Church of Saint Thomas (Sv. Tomás)

Church of Saint Thomas (Sv. Tomás) (44)

The church of Saint Thomas owes its founding to King Wenceslas II, who ordered it to be built for the order of the Augustines. For centuries it has experienced disasters of all kinds but has remained standing and you can still admire it today.

It took almost one century to build the church of Saint Thomas, between 1285 and 1379. During the Hussite wars, it remained loyal to Catholicism, a reason why it suffered great damage. At the end of the 15th century it was rebuilt, but in 1541 it was razed by a fire. The misfortunes were not over, since fate decided that it would be struck by lightning in 1723.

For its reconstruction they called on the most-sought after architect of the time, Kilian Ignaz Dientzenhofer. He was entrusted with the re-design of the church between 1723 and 1731. The style, of course, is Baroque. Although it conserves its original structure, the only Gothic remaining here is the spire.

Outside, the beautiful façade is overlooked by a statue of Saint Augustine, work of Hieronymus Kohl in 1684.

Inside Baroque style reigns, with gilded Corinthian capitals, stuccos and mouldings. At the entrance you will come across two glass urns: they are the relics of Saint Just and Saint Boniface. The ceiling and the vaults are decorated with paintings by Václav Vavrinec Reiner in which the history of Saint Augustine is represented.

In the altar you will see some works by Rubens such as “The martyrdom of Saint Thomas” or a portrait of Saint Augustine. They are only reproductions, but don’t let that disappoint you. To see the originals you just need to go to the Sternberg Palace. In this altar there are also some sculptures by Anton Quitainer and Ferdinand Brokof.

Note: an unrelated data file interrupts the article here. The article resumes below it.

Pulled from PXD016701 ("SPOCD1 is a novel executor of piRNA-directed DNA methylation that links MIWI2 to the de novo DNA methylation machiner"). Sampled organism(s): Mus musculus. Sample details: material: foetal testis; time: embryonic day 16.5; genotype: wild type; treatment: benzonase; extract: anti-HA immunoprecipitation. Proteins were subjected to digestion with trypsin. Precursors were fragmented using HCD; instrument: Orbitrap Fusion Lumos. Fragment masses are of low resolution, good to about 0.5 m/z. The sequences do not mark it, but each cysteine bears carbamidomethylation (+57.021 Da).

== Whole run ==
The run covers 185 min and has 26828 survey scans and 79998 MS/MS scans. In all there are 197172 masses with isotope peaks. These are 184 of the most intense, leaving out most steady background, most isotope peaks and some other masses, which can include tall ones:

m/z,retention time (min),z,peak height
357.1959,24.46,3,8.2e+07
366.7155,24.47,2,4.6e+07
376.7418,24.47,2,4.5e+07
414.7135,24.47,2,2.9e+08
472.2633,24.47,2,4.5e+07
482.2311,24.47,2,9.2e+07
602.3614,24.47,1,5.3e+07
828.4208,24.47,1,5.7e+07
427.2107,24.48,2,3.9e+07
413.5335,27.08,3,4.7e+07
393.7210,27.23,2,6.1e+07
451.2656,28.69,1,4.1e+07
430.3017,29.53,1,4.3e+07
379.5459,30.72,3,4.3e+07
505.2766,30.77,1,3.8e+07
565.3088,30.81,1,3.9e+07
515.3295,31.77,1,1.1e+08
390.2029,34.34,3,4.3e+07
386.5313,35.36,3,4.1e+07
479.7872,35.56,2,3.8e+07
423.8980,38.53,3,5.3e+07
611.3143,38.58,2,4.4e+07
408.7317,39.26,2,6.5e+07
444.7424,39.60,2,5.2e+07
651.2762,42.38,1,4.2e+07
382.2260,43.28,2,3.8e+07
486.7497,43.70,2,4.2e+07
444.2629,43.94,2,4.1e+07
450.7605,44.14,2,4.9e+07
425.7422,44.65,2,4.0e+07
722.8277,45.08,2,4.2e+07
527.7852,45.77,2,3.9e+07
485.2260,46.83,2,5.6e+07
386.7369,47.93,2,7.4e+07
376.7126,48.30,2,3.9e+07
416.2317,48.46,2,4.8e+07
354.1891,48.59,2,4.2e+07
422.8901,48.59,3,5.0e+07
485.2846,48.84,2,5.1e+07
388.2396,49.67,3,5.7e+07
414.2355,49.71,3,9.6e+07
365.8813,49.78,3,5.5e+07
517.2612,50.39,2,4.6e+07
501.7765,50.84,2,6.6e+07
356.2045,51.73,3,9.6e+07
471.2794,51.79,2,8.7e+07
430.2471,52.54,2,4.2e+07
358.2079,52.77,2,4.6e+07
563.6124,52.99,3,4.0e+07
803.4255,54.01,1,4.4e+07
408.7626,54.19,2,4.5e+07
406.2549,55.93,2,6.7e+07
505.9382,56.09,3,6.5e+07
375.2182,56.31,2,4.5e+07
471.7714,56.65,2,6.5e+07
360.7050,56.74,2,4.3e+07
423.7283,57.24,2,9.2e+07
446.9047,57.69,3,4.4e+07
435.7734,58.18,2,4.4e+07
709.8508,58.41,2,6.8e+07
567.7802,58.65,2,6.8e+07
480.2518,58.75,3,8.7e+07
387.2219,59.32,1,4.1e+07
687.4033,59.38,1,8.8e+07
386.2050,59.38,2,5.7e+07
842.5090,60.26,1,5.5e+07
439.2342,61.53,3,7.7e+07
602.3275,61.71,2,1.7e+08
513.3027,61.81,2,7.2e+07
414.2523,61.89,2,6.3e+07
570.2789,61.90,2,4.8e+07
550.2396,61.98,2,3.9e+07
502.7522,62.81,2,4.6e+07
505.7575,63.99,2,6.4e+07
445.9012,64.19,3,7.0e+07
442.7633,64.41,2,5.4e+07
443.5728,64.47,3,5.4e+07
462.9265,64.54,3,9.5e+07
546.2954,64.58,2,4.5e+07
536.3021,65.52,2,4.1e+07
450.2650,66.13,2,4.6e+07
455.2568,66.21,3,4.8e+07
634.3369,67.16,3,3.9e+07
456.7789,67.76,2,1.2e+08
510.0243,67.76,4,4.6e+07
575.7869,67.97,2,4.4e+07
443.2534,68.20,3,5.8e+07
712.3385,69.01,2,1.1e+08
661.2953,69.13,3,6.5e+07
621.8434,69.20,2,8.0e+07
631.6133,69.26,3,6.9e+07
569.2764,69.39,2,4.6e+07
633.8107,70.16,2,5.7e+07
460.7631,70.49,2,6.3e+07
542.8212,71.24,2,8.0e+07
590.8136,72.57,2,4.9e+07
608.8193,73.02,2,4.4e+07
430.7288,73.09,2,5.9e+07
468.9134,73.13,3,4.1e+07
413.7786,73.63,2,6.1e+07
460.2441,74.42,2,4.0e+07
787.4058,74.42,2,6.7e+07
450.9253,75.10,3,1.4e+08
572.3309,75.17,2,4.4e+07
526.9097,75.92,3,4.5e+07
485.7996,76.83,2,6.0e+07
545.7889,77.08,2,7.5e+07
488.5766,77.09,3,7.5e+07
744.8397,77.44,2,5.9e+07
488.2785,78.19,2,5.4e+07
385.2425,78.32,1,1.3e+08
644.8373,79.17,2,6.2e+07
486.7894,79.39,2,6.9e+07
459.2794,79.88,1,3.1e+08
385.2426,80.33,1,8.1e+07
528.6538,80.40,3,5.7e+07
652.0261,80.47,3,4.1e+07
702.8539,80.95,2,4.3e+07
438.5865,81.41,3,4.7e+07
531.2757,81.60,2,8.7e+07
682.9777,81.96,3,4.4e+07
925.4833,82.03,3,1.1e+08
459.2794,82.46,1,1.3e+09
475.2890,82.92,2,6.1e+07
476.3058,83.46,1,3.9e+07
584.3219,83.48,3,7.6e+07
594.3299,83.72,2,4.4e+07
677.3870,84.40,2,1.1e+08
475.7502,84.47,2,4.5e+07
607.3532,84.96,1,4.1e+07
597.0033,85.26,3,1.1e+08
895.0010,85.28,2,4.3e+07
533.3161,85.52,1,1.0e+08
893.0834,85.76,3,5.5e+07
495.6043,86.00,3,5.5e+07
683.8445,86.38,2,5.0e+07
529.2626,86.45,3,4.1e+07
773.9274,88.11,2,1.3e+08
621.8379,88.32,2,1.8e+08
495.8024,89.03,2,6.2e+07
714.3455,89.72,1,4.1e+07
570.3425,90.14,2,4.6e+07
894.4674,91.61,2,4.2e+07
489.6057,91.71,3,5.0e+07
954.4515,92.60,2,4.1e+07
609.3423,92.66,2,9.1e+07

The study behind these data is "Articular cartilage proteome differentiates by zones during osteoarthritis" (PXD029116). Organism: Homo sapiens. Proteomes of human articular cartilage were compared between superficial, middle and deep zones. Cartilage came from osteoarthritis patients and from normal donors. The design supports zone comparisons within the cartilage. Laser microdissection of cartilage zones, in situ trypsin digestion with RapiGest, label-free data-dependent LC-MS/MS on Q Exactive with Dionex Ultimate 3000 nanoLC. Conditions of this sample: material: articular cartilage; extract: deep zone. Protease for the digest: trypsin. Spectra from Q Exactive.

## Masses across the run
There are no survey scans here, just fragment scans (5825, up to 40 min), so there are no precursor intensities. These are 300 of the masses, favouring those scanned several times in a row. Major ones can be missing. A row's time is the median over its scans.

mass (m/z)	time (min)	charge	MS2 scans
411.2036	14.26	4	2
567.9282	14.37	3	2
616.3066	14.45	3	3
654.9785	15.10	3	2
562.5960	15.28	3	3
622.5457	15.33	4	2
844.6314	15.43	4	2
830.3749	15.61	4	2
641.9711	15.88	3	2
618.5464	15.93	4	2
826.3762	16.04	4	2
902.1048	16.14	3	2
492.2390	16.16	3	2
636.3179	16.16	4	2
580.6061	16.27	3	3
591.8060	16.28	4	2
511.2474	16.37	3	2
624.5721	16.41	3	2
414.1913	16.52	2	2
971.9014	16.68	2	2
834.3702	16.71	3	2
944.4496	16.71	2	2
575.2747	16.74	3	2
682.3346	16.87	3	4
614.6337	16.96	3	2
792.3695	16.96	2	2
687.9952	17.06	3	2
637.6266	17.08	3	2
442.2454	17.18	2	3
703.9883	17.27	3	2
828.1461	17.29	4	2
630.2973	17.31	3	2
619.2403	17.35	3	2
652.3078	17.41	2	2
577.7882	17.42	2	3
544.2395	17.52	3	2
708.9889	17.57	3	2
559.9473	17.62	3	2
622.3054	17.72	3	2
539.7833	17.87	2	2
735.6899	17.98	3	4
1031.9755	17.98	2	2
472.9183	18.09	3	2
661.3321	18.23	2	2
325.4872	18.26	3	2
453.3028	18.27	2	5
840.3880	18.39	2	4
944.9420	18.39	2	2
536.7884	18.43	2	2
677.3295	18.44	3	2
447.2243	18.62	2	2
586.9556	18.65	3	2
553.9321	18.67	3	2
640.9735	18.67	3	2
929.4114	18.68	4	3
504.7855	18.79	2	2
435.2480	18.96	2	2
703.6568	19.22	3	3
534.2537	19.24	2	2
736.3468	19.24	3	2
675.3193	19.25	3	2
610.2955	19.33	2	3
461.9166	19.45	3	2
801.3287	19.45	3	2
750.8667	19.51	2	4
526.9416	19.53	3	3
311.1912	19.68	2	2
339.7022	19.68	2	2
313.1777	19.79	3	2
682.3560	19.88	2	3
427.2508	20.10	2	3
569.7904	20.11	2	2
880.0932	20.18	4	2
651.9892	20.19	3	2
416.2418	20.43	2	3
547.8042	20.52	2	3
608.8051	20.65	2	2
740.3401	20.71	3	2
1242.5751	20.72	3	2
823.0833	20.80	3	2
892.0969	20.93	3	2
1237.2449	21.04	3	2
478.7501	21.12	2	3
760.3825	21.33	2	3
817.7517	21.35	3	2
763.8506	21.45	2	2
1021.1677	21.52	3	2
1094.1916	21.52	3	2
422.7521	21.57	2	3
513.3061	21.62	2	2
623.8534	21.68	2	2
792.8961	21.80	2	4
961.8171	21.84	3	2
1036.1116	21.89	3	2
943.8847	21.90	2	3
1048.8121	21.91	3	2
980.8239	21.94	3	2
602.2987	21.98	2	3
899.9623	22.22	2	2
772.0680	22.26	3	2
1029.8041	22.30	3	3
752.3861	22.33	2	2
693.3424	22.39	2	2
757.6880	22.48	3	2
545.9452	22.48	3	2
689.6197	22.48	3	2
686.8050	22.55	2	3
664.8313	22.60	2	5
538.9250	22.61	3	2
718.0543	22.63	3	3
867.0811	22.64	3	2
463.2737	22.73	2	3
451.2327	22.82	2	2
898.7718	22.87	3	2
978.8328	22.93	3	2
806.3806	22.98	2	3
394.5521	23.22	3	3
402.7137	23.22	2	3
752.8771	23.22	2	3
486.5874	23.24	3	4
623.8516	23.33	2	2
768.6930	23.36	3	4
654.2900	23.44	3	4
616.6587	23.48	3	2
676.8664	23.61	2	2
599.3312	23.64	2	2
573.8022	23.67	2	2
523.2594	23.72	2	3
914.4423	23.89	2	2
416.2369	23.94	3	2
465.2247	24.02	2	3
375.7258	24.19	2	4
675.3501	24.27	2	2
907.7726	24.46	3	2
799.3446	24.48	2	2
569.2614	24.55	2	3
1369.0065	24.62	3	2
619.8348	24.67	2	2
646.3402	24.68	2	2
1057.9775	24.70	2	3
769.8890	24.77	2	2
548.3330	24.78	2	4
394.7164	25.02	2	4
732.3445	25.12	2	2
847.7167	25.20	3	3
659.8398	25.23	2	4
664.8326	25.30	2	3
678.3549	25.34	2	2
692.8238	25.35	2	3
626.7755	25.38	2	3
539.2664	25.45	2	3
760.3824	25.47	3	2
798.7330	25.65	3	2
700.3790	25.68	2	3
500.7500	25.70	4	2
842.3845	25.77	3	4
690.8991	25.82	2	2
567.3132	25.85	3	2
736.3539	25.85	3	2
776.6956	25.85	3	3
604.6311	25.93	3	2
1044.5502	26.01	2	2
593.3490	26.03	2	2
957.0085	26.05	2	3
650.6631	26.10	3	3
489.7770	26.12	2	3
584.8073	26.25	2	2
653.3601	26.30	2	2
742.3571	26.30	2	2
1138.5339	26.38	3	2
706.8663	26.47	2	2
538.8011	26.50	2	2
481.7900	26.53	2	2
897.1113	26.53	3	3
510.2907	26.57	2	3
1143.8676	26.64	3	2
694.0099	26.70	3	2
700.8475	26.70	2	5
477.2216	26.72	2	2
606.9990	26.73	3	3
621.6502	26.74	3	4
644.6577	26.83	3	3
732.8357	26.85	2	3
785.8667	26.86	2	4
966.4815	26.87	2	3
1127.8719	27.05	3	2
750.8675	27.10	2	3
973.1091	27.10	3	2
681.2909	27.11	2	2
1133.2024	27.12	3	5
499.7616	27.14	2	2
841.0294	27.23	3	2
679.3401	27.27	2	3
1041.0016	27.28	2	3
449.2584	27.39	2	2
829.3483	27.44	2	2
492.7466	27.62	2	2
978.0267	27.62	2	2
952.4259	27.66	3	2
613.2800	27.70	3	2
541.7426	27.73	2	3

The Quitainers, father and son, produced other sculptures for this church. In an altar of the left-hand nave you will find a statue of Saint Vitus with a rooster. The statues that are seen today are in wood since the originals, in silver, were melted down to finance the church reforms.

In the first altar on the right of the nave and to the right of the presbytery you will find paintings by Karel Skréta. This is a church that is intimately linked to art. In fact, the sculptor Adriaen de Vries and the architect Ottavio Aostalli are buried here. Both were members of the Court of Rudolf II.

Just as would be expected in a Baroque church, there is a massive organ that dates from 1751.

Very close by is the Saint Thomas beer hall, one of the oldest in Prague. It was the Augustine monks themselves who brewed the beer that was served in this tavern. They gained such fame for their brewing skills that they were appointed exclusive suppliers to Prague Castle. They say that Wenceslas IV liked coming here to enjoy a good glass of beer now and then.

And while the truth of this anecdote is not proven, why not sit down for a while at one of its tables and enjoy a pleasure worthy of kings?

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